The United States has once again made a new proposal to congress built on Fear and Ignorance. In light of the Sony Breach in late 2014, Obama has proposed a new bill that essentially brings the hammer down on everyone who could unknowingly be a part of a discussion involving ‘hackers’ and ‘hacking’, as well as sending traffic to a server which potentially contains unlawful or questionable content, thus making them a criminal in the eyes of the law.
The bill on sight violates First Constitutional amendment rights concerning freedom of speech and association, and also builds itself on the misunderstanding of what a Hacker is. The original and mainly correct definition is one who pursues Computer Science and Programming as a creative and intellectual passion, originating out of academia in the mid to late 1960s at the Massachusetts Institute of Technology, during the emergence of UNIX and the C programming language, and the Free Software movement. The persons therein were given the title of hackers for their creative endeavours in technology, however after the term became mixed in with embellished portrayals of people using computers to break network security in Film and Television, the misuse and incorrect meaning eventually got attention from the mainstream and the government. Around this time, the word “cracker” was introduced to act as a label for those who break security and steal data, but to little effect, however still used today to act as a correction. From then on, the term hacker has been used by unknowing people to attribute to individuals who unlawfully breach network security and/or steal information, making, in this case, anyone who (as myself) identifies as a hacker to be seen as a bad guy, and with this newly proposed bill, a criminal even if there has been no crime committed to be prosecuted.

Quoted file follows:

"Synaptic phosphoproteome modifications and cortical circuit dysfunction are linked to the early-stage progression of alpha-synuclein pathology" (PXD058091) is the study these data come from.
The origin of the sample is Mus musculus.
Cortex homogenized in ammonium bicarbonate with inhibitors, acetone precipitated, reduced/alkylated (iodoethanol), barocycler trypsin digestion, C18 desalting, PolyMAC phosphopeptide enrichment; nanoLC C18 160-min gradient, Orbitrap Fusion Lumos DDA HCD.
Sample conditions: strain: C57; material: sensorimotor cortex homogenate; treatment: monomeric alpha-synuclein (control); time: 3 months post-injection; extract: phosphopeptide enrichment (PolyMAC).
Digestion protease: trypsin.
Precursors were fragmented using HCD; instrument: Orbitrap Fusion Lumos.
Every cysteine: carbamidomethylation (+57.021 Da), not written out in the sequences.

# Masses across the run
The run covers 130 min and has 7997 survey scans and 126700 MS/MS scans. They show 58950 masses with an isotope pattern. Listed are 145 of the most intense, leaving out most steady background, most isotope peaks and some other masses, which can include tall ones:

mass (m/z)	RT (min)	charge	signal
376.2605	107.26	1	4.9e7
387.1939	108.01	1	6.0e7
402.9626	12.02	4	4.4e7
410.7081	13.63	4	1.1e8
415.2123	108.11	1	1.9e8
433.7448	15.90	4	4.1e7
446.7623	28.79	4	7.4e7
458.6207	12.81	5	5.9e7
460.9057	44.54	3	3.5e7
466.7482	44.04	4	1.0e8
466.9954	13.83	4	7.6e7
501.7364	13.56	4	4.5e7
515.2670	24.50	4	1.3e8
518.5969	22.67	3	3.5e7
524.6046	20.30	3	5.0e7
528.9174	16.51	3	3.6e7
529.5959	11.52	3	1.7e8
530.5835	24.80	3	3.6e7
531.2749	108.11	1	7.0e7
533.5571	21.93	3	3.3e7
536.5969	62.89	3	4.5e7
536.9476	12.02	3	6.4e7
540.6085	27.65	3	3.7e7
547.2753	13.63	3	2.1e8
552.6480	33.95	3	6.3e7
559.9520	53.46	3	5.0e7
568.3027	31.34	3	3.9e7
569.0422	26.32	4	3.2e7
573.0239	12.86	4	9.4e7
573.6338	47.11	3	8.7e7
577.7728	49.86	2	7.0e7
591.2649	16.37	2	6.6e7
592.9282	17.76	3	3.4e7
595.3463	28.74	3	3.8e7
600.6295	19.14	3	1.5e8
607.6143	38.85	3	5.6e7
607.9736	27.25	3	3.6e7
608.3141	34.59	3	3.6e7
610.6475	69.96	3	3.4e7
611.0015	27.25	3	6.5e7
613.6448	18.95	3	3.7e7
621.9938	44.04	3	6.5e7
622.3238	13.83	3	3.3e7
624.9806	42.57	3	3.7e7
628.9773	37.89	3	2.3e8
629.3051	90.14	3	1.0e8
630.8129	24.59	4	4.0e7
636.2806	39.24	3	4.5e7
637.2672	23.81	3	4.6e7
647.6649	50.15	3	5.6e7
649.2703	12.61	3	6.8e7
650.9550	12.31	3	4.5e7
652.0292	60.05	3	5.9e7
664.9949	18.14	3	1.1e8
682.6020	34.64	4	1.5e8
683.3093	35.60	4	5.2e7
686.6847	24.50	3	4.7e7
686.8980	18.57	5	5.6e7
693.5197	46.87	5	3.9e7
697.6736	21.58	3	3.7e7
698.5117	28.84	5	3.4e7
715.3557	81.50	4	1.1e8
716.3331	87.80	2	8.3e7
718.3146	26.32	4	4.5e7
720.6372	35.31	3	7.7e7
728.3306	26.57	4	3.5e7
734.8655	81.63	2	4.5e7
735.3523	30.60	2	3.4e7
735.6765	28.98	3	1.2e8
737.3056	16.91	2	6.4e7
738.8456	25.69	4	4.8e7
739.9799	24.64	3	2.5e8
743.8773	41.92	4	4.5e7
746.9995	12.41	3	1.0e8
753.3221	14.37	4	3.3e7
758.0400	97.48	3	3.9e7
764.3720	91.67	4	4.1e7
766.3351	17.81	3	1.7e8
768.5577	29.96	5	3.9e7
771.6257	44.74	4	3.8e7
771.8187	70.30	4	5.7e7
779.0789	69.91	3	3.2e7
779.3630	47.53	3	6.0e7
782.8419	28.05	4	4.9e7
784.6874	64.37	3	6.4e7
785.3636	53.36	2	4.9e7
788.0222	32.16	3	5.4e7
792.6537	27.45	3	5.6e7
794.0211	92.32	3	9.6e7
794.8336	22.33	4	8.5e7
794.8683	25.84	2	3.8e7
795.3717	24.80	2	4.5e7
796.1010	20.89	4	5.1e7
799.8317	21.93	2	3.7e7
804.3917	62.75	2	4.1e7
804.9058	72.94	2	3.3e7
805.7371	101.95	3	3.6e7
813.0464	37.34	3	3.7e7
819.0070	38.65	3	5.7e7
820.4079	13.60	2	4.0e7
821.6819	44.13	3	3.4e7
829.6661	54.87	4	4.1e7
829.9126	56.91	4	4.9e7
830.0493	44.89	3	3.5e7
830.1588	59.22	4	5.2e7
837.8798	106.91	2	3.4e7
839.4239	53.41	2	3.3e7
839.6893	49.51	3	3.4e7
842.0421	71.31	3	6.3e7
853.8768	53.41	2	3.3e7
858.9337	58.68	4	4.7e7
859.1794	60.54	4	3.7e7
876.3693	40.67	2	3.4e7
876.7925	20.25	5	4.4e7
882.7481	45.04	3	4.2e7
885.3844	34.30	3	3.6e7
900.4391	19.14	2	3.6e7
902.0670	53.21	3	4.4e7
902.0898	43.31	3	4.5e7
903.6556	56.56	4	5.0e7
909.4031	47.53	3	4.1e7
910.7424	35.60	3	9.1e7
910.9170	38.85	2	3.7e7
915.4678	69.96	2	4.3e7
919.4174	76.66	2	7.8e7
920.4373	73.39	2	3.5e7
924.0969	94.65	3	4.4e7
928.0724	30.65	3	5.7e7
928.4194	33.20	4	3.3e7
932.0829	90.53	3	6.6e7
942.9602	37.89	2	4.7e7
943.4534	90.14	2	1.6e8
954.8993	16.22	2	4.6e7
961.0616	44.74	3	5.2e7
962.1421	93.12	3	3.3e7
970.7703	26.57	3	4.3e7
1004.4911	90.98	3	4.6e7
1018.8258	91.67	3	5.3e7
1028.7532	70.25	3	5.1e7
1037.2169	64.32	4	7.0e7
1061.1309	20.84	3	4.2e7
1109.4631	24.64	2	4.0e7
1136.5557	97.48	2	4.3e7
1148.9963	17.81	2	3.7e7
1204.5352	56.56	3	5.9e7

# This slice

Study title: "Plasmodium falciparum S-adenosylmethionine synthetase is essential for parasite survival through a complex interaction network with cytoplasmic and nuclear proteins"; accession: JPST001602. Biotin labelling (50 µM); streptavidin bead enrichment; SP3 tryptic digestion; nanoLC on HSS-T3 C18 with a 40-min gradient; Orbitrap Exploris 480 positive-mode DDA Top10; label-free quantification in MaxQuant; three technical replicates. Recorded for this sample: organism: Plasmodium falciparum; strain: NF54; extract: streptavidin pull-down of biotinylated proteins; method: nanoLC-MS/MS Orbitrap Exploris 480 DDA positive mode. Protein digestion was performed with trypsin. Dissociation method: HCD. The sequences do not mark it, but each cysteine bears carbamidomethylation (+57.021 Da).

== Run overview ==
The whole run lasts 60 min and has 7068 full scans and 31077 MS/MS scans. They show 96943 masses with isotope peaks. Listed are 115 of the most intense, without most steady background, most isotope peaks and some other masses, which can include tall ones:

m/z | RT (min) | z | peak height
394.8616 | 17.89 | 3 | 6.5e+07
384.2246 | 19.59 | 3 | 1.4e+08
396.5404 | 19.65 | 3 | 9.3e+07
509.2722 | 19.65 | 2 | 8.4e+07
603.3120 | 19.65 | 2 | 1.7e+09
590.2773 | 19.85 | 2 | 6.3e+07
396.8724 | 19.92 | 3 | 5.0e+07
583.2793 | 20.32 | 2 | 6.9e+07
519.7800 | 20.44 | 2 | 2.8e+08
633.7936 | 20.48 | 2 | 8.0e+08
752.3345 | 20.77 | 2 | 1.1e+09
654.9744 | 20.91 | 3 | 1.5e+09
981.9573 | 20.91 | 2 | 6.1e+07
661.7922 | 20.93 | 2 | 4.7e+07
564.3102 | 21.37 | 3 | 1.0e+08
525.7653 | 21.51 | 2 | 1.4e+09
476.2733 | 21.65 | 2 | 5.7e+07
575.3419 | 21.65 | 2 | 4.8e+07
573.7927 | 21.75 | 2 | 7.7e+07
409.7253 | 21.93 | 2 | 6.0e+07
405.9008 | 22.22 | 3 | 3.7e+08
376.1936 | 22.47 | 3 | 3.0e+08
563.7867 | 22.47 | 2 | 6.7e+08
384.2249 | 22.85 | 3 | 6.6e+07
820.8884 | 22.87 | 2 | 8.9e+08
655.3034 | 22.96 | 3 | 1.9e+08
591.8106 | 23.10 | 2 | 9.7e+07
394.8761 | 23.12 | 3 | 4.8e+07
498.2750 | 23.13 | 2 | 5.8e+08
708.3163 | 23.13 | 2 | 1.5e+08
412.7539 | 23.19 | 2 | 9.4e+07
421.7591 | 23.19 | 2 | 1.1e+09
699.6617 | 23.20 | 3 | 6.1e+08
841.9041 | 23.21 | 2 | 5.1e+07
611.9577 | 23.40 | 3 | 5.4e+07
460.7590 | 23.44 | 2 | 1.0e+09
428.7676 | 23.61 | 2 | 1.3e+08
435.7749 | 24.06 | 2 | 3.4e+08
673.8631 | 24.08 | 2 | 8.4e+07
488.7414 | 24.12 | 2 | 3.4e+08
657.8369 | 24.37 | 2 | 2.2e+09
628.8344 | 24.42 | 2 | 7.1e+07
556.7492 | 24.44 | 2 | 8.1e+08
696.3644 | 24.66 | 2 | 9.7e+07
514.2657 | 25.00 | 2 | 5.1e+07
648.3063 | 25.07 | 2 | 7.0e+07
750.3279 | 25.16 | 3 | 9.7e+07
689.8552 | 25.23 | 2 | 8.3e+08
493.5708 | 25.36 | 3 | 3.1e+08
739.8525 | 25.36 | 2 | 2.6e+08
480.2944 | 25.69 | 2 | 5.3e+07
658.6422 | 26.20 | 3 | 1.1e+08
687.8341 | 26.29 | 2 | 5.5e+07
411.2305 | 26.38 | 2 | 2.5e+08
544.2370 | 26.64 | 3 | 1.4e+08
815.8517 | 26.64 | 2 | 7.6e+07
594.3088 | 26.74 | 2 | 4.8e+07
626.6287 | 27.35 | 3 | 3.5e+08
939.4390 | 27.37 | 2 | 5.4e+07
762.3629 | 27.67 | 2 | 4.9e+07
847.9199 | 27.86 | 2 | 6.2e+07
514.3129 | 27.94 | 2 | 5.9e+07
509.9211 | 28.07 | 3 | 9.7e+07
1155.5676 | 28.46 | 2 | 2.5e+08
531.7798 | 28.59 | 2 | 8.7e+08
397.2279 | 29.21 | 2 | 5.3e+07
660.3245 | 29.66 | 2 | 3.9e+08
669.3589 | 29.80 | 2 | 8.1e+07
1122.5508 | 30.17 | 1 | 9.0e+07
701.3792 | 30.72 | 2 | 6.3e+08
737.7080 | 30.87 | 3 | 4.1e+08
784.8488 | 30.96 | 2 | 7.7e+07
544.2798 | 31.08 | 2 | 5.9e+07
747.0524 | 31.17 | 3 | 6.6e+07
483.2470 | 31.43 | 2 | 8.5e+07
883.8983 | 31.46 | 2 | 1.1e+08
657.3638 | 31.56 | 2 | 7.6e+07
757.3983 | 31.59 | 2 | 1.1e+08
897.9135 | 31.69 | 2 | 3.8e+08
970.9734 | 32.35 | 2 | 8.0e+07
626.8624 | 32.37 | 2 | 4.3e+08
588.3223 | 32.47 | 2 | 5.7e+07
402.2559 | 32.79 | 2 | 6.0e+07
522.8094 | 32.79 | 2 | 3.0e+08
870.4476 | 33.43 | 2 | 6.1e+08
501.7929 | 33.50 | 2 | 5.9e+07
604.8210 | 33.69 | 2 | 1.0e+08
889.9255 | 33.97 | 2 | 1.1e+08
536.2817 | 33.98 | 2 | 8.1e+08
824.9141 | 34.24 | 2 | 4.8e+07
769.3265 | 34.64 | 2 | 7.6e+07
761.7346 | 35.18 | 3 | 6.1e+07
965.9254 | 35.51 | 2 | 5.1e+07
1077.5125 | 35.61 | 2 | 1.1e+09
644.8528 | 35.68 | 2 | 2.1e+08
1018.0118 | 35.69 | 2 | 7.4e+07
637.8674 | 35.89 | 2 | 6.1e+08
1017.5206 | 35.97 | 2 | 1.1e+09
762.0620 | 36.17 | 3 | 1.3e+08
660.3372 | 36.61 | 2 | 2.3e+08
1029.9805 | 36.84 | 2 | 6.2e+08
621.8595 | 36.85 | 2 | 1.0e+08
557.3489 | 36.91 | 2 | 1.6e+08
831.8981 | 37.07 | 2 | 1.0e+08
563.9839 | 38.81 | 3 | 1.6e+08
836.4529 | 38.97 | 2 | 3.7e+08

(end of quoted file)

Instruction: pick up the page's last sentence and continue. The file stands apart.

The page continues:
We are now seeing the harmful situations created both through the misconception of a hacker and by allowing unconstitutional federal grasp of the foundation of association and communications. This will undoubtedly harm everyone just as these vague and unconstitutional laws have ruined the lives of people such as Aaron Swartz and other individuals involved in Systems Administration, Information Networking and other Computer Sciences and Internet Activism. The damage inflicted by the government in relation to these situations which require much more subtlety is innumerable, and will surely only worsen as long as these laws are passed, effectively making the Internet unusable. A formal opposition to the continuation of these laws being made must be established to safeguard the free and openness of the world-wide web, and the dismantling of unjust laws which limit the availability and use of it, starting with this abominable proposal.